Cold starts is a phenomenon that has been around for years. During winter, you notice that your car’s engine often takes more time to start. IT is no different. When services are not invoked for a considerable time, they take a little longer to respond. The duration of such a cold start delay is very much depending on the technology under the hood. Serverless technology is more sensitive for cold starts, due to its event-driven nature. All of this is very well explained over here, by Mikhail Shilkov.
How to avoid cold starts?
Each technology has some little tweaks you can do, to reduce the impact of cold start. In the end, the best way to avoid it, is to keep it warm by pinging it each X minutes. Recently, I read the following statement on Twitter: “If you need to keep your serverless services warm, serverless is not the right hosting model for you”. Although this statement might be valid is some scenarios, I tend to disagree in general. Serverless is a well-suited and resource-friendly way to handle unpredictable and burst load, which often implies periods of no activity at all. Even if your use case does not allow a long delay for a first call after an idle period, it might be the cost-effective and scalable solution you need. Don’t forget that other hosting models also suffer from cold start, however less.
How to keep your Azure Services warm?
There are several solutions to keep your Azure Functions in a consumption plan warm, you can find them on different forums. The best way to do this – IMHO – is by pinging a health endpoint within your Azure Function through Azure Monitor.
First things first. What is a health endpoint? This is an extra API endpoint that can be interrogated any time. The implementation of the endpoint can vary from scenario to scenario. The simplest solution is just returning an HTTP 200. Does this have value? Definitely! If you ping the health endpoint and it returns an HTTP 200, this means that:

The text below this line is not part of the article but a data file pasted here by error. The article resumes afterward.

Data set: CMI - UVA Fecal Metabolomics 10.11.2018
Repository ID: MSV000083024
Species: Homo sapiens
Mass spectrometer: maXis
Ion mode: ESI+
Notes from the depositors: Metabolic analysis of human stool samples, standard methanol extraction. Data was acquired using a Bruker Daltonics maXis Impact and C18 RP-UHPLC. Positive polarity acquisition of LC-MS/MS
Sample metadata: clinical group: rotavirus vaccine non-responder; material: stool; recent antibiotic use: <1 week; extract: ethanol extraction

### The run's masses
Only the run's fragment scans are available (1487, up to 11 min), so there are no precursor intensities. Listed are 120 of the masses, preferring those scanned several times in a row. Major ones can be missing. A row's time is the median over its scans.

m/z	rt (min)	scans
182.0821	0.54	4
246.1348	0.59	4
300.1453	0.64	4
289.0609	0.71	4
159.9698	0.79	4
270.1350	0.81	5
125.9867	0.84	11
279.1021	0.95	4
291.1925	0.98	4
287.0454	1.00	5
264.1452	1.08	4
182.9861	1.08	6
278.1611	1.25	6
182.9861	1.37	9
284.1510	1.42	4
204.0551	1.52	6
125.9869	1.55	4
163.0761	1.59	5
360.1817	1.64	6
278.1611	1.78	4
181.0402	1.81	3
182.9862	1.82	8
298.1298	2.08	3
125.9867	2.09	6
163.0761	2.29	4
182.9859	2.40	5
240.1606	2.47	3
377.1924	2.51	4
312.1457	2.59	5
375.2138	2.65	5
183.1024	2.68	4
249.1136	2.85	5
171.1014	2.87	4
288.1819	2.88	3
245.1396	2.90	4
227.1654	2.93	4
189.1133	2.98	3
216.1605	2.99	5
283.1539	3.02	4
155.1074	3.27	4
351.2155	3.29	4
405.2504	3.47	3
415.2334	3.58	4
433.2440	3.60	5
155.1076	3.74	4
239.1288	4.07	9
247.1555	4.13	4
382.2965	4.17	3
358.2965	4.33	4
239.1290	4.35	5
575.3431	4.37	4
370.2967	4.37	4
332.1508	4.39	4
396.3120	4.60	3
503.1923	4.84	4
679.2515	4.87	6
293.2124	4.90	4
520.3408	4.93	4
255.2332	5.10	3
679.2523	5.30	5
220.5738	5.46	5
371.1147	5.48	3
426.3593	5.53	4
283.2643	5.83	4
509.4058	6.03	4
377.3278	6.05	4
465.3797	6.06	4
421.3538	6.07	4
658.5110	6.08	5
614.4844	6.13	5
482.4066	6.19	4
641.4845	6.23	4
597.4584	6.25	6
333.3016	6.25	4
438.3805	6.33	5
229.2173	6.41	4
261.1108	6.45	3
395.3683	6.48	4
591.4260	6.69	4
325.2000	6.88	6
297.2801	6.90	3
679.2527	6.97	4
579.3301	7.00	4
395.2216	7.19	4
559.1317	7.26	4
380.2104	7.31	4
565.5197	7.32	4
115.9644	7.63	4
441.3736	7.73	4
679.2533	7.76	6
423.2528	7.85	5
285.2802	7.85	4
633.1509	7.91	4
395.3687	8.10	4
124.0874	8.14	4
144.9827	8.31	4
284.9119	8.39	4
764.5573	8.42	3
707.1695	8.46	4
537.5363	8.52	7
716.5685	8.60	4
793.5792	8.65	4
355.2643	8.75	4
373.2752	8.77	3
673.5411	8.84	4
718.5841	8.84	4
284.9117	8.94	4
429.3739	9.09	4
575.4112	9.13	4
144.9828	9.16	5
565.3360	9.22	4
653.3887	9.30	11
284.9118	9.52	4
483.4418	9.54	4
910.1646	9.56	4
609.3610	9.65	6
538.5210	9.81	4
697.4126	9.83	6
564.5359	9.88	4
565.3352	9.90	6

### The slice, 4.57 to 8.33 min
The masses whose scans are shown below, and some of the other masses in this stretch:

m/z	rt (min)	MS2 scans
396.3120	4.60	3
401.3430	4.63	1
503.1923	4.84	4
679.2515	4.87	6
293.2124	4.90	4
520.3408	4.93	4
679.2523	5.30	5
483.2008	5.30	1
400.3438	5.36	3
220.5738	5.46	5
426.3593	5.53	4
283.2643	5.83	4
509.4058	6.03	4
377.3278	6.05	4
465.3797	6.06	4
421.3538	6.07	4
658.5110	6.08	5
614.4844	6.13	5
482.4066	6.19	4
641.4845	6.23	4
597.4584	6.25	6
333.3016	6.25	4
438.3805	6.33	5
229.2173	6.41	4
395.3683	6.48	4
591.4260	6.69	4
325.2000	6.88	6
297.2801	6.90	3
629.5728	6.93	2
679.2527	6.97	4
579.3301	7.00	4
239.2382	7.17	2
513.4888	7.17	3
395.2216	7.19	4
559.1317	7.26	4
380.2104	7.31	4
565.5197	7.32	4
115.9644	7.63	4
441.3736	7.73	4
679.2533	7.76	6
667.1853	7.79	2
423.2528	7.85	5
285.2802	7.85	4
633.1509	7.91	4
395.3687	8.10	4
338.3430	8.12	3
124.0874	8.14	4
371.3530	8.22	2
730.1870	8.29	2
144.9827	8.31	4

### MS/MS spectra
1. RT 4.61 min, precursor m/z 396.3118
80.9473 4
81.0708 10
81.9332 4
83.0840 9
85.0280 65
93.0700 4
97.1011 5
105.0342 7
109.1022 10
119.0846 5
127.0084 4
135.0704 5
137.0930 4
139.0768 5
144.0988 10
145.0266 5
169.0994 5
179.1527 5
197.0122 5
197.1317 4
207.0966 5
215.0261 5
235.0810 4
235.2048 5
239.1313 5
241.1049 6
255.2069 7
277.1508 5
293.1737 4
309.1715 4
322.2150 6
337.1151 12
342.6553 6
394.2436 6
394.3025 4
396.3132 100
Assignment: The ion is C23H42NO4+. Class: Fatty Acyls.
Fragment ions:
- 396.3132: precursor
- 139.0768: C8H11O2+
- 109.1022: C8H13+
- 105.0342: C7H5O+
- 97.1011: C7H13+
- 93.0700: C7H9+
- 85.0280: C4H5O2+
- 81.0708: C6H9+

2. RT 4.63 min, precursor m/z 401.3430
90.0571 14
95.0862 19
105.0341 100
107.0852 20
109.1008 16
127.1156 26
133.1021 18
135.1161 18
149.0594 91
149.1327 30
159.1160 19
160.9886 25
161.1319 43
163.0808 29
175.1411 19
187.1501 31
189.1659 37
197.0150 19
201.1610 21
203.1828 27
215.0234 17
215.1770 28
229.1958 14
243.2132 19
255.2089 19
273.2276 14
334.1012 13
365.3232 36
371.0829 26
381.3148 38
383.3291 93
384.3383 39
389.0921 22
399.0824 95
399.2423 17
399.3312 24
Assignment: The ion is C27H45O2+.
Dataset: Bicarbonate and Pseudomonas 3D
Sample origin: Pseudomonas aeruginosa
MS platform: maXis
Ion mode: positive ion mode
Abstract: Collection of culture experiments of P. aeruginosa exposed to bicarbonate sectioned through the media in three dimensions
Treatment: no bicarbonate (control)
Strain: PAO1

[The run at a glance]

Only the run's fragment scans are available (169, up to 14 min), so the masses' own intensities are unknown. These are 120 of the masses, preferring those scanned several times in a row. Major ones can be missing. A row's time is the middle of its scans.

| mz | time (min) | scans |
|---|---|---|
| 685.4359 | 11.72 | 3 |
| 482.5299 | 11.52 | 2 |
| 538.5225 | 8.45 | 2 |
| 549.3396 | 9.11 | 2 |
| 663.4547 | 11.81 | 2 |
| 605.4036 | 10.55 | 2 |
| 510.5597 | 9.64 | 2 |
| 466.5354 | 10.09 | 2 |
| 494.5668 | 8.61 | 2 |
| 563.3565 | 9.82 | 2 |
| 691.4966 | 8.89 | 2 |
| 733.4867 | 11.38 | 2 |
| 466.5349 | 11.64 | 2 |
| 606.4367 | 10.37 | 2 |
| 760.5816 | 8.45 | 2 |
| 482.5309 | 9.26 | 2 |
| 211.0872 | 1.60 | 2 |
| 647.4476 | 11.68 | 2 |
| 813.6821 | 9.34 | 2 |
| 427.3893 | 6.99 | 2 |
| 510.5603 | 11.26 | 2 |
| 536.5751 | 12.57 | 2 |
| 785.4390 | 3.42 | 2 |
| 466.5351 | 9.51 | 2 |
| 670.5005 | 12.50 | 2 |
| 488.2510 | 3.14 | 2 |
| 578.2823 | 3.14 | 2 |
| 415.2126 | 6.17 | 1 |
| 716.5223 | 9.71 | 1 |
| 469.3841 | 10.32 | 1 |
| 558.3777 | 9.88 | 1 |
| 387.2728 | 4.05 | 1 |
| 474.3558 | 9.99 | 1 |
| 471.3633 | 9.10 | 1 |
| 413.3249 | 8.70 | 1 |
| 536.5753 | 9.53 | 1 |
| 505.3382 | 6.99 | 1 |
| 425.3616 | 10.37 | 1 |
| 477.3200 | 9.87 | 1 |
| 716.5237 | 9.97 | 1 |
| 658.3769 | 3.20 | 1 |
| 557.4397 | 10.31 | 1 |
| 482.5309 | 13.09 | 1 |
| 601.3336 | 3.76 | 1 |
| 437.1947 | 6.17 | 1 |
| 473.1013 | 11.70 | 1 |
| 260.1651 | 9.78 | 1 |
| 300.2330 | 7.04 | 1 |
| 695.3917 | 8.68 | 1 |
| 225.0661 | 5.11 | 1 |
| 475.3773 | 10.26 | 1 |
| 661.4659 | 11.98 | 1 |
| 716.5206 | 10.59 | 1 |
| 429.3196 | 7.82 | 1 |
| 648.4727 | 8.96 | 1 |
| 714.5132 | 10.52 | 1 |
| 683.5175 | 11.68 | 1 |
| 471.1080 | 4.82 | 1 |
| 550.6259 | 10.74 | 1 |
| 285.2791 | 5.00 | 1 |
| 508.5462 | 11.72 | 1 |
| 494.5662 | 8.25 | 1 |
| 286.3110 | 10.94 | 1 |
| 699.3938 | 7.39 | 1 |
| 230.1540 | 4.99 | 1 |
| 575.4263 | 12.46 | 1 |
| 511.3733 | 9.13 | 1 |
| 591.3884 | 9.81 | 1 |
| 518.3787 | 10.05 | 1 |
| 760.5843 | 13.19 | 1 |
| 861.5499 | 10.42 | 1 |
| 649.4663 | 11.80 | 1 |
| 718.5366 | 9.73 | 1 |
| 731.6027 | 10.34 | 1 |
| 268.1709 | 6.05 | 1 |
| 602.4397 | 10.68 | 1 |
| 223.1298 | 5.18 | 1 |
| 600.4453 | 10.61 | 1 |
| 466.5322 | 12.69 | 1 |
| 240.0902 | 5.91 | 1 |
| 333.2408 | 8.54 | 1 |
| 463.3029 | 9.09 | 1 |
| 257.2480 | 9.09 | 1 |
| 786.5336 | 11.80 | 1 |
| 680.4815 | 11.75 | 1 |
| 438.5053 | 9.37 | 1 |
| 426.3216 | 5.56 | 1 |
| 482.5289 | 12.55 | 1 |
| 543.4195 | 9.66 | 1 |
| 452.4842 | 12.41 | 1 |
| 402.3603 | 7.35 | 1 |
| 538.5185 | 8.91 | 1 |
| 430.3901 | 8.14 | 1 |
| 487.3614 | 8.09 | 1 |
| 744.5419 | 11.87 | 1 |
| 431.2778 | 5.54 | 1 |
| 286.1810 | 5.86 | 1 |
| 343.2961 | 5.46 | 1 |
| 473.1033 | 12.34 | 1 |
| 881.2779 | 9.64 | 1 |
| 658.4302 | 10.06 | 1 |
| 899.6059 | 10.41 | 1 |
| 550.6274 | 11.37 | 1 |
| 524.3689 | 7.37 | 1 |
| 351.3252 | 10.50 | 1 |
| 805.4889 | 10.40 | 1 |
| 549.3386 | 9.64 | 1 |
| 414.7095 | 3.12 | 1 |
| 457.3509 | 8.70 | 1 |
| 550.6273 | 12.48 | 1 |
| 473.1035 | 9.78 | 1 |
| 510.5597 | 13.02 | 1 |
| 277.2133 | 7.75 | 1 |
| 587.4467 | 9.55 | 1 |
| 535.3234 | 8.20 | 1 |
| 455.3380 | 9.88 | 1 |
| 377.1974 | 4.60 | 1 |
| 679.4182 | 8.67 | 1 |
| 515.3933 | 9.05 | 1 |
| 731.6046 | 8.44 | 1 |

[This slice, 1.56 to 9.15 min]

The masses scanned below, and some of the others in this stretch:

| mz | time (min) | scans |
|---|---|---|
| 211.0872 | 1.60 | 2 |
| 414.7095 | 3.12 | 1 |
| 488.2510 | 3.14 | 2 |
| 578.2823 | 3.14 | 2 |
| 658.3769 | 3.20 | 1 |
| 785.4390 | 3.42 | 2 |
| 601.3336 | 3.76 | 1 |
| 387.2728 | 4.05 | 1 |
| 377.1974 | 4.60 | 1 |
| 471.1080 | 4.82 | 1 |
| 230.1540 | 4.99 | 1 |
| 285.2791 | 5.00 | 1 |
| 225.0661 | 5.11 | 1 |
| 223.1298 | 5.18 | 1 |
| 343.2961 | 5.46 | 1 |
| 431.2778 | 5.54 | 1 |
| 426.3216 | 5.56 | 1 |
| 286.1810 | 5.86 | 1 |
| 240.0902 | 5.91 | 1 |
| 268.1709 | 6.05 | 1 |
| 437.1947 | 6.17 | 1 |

- Your function is up and running (e.g. after a deployment)
- The API gateway in front of it is well configured
- Security validations, such as certificate validation and API keys, work correctly
- Network routes are configured the right way
A more advanced implementation of a health endpoint also checks the availability of its dependencies, like other messaging services or databases.
Via Azure Monitor’s Availability Testing feature, you can easily ping your service on frequent intervals. If the service is not available, your IT department can be alerted proactively, before small problems become big. If you leverage release annotations throughout your CI/CD pipelines, you can also link decreased availability to specific releases that happened. Talking about automated releases: if you have a health endpoint implemented, consider implementing a release gate that verifies if your deployment was successful. All this combined, is a real devops win/win situation!
What if this is not sufficient?
The solution described above is perfect to avoid cold starts after idle time. However, when your serverless function is scaling out aggressively, you might also notice delays on the first request of a freshly provisioned worker. If you want to overcome this, you should definitely look at the Azure Functions premium plan. Within this hosting model, there’s always a small buffer of warm workers available to handle your requests.
Apply a devops mindset to turn the need of keeping your serverless functions warm into an opportunity to have proactive monitoring! Win-win situation, for sure!